An old woman in the group pulled me to a log & gestured that I sit on it & another brought me a gourde with a gooey golden stuff with locusts & other insects floating on the top (protein) & they gestured that I drink it which I did & it was a delicious wild honey & the crunchy insects were yummy too. (Living in the bush, everything was edible). Suddenly Aggie came crashing through the bush shouting like a banshee, grabbing my arm & started smacking me & telling me I was a bad girl in her language.

 The Bushmen all converged on her telling her that she must never smack a child. Aggie wasn’t a Bushman but she spoke their lingo so she backed off pulling me with her. The gentle golden people told Aggie that they had heard of the white people & knew they lived across the river, but they had never actually seen one because when they felt them near they went into hiding & that I was the first one they had seen.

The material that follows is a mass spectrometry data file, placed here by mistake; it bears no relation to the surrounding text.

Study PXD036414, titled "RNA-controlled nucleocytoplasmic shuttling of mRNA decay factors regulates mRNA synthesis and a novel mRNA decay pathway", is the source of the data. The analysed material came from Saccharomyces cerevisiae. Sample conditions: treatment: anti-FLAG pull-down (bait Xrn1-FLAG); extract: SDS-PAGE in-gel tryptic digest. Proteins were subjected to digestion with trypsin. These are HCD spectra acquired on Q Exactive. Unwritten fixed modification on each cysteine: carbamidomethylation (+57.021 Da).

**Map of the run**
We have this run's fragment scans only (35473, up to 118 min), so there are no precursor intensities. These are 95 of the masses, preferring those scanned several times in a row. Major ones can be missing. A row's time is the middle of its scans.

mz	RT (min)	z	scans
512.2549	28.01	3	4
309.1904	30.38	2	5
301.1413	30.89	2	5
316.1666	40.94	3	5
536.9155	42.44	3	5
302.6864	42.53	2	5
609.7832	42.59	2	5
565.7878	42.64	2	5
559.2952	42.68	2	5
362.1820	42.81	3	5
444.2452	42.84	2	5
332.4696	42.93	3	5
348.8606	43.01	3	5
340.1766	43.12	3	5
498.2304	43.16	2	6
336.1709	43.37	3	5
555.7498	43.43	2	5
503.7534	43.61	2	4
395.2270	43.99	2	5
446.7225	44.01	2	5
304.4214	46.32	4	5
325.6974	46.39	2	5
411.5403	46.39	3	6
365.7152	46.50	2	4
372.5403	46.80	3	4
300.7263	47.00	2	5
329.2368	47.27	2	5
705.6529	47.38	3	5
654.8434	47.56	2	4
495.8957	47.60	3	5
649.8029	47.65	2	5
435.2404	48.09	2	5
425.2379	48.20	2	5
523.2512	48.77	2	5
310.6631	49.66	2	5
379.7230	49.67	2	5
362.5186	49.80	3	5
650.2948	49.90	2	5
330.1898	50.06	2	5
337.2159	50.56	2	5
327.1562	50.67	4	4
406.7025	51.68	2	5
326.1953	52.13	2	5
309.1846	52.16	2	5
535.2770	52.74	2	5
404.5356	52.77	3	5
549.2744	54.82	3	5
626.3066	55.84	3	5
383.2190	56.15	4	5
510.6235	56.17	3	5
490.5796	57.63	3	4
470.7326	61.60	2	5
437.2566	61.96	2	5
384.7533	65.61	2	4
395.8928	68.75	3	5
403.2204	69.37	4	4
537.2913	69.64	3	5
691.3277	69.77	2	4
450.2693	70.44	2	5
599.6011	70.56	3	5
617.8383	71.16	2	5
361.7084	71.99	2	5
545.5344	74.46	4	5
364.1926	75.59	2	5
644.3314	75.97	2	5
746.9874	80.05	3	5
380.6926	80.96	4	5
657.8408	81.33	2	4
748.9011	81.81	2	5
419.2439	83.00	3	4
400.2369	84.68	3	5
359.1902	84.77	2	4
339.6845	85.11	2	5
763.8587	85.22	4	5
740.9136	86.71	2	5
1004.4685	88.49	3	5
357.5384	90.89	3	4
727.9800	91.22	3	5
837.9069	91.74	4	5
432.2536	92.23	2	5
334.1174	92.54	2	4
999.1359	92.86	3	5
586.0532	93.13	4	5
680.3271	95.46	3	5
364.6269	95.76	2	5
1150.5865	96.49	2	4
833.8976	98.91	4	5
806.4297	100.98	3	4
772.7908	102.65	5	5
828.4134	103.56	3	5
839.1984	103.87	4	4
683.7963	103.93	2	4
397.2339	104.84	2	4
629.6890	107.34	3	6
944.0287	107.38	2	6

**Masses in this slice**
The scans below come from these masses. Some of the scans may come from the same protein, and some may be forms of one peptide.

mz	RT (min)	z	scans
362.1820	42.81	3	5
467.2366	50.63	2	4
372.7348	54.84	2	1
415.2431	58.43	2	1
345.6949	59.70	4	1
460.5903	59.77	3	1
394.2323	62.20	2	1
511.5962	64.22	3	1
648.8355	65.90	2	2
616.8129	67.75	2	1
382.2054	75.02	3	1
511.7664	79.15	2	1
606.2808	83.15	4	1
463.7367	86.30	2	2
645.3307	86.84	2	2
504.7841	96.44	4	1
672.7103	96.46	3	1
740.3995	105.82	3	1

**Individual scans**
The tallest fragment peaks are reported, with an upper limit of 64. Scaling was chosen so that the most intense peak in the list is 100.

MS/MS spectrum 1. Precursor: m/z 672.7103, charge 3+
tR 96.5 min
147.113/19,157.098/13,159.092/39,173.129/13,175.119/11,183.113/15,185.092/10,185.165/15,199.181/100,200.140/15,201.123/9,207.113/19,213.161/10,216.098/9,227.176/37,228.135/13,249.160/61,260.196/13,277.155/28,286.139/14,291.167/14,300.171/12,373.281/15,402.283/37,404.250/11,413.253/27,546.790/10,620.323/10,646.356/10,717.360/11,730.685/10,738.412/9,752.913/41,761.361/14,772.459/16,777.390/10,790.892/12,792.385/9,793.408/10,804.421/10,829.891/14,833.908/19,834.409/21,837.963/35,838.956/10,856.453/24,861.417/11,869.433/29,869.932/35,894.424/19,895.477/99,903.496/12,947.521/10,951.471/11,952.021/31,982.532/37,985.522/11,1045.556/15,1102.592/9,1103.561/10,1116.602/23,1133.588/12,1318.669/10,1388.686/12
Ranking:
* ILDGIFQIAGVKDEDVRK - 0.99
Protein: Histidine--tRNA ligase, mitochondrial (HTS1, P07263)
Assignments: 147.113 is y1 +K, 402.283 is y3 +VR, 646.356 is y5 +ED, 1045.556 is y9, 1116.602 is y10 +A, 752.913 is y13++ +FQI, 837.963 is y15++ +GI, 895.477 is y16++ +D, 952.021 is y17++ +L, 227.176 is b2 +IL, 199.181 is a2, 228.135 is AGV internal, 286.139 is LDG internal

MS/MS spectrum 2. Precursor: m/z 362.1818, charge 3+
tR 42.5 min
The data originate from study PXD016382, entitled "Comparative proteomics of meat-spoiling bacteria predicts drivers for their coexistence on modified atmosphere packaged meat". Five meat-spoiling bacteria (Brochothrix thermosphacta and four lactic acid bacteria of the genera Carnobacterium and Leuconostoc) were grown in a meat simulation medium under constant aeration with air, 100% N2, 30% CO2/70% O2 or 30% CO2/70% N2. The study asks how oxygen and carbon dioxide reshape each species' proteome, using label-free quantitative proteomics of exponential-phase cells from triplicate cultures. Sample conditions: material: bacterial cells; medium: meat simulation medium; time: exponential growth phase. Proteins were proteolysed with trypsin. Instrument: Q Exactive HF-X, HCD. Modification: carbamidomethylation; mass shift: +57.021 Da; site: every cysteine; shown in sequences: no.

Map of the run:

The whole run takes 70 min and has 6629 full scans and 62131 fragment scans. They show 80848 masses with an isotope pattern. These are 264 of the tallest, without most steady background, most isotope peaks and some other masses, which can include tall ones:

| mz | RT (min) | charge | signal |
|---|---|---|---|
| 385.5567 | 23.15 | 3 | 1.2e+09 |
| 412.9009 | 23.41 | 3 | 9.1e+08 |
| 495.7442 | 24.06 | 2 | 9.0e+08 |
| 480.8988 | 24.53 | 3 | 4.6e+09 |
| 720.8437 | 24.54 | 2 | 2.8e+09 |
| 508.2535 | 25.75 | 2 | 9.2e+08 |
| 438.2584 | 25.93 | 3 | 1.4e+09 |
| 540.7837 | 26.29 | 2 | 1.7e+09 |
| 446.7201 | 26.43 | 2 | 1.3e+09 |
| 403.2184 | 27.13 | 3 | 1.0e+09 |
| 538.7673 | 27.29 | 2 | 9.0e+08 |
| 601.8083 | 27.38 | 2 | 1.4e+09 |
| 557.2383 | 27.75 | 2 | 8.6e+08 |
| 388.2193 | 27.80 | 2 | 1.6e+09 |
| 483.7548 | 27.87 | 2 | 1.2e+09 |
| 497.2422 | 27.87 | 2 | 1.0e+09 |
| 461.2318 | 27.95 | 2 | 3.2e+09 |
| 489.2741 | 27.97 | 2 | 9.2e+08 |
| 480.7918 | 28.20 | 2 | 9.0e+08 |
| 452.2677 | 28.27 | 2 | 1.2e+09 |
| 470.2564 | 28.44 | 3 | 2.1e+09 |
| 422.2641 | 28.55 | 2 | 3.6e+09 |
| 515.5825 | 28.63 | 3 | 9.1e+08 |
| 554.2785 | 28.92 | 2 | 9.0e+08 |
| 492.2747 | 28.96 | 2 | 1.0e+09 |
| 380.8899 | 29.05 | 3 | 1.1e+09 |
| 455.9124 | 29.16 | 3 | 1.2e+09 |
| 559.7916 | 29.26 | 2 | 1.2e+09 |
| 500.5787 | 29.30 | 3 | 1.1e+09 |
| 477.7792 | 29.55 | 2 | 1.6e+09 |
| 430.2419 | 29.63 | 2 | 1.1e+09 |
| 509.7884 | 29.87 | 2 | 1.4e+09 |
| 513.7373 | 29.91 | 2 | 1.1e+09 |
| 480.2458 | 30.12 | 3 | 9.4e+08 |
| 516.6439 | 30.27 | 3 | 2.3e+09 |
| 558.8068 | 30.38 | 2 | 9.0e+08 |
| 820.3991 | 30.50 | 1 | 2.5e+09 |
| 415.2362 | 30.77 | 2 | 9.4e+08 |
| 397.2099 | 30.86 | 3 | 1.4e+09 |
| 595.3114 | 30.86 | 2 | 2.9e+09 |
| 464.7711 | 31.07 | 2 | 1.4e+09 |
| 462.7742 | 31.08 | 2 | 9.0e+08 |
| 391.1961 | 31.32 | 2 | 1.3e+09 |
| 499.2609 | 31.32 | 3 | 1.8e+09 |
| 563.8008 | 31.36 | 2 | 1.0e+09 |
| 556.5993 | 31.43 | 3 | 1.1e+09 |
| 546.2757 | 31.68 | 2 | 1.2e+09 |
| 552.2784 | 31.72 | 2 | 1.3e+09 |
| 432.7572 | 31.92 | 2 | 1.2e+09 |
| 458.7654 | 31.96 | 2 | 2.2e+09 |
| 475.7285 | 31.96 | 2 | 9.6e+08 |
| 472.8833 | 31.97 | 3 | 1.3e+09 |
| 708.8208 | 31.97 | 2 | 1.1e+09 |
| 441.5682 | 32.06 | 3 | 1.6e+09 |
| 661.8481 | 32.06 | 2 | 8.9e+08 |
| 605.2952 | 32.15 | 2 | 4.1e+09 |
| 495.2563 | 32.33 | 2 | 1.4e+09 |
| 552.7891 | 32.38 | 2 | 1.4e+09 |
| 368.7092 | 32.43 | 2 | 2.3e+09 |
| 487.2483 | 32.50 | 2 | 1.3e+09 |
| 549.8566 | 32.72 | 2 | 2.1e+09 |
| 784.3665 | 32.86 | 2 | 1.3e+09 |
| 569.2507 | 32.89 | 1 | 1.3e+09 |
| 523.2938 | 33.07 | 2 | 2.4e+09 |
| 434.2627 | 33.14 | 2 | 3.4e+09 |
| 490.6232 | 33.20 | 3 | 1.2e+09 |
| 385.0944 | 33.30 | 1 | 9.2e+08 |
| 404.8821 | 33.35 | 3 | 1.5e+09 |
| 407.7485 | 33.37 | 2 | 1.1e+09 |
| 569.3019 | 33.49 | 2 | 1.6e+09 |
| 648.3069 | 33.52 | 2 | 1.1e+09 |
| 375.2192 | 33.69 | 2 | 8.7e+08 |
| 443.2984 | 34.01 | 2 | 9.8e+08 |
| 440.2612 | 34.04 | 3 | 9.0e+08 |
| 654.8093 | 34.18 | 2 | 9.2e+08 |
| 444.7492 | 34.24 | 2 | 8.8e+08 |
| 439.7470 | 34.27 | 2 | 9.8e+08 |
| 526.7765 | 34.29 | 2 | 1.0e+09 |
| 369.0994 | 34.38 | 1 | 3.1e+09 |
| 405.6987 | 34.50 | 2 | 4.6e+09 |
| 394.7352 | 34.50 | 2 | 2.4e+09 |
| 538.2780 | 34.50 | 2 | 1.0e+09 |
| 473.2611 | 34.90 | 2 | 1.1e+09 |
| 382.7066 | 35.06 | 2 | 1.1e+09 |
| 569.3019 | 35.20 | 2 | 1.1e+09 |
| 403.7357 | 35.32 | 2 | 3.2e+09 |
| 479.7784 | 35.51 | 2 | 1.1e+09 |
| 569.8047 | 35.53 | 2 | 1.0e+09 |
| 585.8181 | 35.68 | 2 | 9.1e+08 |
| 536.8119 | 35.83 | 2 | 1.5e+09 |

When Aggie found me missing she had followed my footsteps in the sand & when finding the fisherman bemoaning his missing mokoro she had put two & two together & had followed me. I was taken home where Aggie told my parents what had happened & I was put to bed with no supper, but that didn´t worry me as I was full with honey.

 That night the drums sounded friendly & not ominous at all. The next morning when I went out to play, there was a beautiful ostrich egg on my doorstep, a gift from my new friends who rowed across the river every night after that day & left a gift each night. Beads made out of everything they could find, eggs, skins, precious stones, whatever they had. I feel truly blessed & have had many meetings with various groups since that day.